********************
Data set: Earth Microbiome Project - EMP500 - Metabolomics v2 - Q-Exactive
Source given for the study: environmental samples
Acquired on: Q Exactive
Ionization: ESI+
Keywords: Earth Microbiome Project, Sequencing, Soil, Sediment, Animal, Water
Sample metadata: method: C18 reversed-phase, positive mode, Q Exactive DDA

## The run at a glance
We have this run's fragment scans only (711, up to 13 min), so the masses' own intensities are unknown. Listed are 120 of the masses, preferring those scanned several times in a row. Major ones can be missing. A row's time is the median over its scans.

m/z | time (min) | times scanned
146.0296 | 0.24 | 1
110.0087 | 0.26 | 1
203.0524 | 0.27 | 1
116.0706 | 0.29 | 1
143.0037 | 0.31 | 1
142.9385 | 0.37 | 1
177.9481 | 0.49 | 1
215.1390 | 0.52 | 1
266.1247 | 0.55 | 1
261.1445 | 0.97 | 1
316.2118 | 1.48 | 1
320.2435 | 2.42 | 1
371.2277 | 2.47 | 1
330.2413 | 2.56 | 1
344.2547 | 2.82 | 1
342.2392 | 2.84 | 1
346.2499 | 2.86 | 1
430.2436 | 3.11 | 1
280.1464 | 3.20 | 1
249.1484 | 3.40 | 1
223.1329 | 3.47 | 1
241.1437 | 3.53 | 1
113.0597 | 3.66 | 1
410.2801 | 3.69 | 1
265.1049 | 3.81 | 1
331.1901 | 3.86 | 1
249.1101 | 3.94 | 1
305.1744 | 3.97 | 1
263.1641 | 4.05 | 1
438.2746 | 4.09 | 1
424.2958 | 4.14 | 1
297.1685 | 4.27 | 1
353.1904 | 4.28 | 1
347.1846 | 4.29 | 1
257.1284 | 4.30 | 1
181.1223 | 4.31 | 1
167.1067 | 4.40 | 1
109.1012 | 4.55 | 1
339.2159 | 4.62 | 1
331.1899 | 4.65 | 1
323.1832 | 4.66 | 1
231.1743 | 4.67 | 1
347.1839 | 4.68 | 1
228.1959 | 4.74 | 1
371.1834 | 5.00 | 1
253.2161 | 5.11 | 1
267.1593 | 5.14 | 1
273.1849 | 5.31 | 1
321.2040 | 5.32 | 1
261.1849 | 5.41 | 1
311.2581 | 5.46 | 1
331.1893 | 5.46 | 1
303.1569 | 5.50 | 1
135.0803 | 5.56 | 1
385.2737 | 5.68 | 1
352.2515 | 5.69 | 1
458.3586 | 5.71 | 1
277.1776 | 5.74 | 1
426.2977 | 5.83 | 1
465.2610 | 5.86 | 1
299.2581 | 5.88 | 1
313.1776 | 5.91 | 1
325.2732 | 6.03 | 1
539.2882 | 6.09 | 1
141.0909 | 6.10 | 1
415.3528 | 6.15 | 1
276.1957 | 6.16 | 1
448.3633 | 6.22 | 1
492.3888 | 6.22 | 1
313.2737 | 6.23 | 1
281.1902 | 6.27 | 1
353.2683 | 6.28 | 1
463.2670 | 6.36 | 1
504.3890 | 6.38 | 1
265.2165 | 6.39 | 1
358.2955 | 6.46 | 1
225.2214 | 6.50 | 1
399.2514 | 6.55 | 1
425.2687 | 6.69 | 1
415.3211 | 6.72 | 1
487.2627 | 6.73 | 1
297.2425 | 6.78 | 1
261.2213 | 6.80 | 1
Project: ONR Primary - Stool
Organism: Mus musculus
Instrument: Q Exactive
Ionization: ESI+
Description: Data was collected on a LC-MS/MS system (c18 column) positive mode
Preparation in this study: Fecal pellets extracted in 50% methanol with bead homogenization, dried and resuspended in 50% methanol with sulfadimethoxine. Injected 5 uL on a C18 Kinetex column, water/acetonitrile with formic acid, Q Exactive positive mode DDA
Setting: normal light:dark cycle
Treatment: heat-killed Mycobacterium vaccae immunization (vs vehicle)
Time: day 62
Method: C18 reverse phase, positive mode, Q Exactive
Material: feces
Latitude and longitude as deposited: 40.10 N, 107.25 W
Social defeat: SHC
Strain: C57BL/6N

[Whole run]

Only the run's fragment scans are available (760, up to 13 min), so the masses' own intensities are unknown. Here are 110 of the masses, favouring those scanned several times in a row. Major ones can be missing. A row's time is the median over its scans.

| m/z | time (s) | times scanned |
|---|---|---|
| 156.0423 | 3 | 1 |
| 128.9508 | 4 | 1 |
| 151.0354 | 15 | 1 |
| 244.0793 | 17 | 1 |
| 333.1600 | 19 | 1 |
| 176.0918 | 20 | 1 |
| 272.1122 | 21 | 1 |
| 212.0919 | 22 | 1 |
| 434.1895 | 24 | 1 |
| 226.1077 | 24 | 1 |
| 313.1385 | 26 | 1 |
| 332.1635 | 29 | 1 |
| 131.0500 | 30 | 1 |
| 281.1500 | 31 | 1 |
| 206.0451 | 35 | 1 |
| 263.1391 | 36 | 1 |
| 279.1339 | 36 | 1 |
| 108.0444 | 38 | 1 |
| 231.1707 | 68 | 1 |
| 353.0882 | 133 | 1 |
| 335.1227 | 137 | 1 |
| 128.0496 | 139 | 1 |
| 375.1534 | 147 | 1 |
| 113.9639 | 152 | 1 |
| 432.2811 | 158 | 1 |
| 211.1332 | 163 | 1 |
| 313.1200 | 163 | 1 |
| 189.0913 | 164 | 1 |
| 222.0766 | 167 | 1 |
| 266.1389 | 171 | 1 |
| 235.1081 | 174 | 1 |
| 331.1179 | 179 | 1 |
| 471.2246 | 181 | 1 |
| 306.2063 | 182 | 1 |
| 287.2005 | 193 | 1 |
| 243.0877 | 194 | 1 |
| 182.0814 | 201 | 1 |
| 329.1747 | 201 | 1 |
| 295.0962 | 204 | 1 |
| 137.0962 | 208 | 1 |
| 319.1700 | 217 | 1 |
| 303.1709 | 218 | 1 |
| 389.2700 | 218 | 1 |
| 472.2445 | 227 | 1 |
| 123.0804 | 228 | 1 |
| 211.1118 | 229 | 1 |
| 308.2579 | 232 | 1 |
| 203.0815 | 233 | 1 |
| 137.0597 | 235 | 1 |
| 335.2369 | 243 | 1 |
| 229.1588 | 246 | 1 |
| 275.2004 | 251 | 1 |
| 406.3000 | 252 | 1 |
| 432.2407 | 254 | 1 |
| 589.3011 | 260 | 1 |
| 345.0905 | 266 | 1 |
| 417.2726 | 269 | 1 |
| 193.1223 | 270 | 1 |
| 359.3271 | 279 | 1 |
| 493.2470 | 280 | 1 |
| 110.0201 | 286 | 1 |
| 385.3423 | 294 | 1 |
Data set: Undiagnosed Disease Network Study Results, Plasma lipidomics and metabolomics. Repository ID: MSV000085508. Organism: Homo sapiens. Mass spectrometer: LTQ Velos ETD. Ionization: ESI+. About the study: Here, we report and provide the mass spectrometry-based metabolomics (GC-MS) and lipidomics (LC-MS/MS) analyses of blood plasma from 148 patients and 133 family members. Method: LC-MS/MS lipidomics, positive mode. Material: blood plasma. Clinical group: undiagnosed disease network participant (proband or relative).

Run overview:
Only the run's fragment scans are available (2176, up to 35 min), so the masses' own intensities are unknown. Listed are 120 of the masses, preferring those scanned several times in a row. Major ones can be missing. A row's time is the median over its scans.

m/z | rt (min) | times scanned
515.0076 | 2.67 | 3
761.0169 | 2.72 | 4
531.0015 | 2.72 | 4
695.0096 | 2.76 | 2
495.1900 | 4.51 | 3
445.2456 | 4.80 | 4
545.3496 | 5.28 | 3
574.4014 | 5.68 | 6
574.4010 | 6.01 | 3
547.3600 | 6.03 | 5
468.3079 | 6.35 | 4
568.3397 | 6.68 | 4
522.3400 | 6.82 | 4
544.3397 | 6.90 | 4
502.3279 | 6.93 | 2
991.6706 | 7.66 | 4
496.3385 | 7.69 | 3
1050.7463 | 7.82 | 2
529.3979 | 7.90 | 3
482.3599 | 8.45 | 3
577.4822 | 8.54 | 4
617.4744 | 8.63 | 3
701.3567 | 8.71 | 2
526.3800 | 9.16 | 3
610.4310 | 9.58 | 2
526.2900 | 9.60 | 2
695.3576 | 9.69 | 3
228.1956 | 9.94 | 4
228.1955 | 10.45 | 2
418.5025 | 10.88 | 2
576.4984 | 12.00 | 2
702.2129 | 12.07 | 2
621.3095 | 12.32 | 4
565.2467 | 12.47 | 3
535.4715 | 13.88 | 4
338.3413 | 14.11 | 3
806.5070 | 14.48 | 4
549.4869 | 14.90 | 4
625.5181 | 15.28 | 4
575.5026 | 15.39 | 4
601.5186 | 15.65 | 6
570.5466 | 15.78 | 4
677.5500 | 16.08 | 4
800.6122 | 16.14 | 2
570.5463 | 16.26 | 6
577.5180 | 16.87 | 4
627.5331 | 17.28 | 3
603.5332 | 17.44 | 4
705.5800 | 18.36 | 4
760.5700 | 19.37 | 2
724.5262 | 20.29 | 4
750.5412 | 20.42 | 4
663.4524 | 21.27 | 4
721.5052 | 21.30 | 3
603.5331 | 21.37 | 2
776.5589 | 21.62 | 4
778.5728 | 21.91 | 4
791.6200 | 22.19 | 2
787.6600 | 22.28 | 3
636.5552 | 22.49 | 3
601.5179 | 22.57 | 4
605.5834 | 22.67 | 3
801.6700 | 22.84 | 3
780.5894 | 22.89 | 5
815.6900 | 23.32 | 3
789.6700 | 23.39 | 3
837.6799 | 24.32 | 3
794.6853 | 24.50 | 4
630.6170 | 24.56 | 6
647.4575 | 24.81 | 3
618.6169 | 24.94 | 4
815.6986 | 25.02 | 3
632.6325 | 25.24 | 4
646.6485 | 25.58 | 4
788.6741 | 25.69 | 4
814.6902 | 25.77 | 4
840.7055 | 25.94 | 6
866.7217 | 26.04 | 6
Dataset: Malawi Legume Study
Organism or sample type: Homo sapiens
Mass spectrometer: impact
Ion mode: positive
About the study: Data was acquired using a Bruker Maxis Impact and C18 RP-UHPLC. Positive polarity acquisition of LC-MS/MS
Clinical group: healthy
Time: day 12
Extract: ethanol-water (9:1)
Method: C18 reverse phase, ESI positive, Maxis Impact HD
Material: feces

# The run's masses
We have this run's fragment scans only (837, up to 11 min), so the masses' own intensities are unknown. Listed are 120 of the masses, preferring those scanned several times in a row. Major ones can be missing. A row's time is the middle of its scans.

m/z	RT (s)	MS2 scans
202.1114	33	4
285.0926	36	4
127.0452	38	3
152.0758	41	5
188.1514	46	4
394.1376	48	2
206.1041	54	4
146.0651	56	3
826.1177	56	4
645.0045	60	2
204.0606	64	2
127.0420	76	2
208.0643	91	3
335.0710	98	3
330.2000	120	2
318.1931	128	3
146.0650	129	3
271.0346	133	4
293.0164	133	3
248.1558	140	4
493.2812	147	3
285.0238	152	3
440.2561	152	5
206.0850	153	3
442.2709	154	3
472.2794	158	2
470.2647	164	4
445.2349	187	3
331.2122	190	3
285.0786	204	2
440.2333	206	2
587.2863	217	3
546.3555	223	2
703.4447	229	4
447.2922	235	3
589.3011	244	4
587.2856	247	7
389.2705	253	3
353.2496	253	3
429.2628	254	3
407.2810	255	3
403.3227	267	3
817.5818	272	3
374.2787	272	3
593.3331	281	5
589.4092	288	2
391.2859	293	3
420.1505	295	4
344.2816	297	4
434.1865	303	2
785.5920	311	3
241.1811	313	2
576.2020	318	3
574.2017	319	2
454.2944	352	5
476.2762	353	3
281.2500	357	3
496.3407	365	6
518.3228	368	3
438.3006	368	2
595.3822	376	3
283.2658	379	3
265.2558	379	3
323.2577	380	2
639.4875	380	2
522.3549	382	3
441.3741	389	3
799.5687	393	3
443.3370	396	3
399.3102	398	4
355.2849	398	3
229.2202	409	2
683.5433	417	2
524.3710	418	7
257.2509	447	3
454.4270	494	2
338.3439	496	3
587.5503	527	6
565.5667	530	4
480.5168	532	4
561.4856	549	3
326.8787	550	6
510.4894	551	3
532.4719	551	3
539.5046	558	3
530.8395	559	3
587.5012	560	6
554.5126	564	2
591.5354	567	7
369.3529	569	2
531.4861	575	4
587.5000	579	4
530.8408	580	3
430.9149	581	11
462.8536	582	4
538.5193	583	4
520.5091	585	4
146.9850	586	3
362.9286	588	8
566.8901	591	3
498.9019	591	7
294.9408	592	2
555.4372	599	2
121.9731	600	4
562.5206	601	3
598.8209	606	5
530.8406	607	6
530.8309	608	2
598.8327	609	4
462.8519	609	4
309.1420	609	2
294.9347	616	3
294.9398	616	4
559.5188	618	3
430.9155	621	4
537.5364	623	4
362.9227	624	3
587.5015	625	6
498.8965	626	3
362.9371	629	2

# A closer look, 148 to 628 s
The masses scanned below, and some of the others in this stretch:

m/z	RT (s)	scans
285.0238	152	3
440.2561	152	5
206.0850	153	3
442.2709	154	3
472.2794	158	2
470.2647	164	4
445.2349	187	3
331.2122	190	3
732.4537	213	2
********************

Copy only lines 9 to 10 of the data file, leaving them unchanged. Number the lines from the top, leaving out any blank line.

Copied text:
m/z | time (min) | times scanned
146.0296 | 0.24 | 1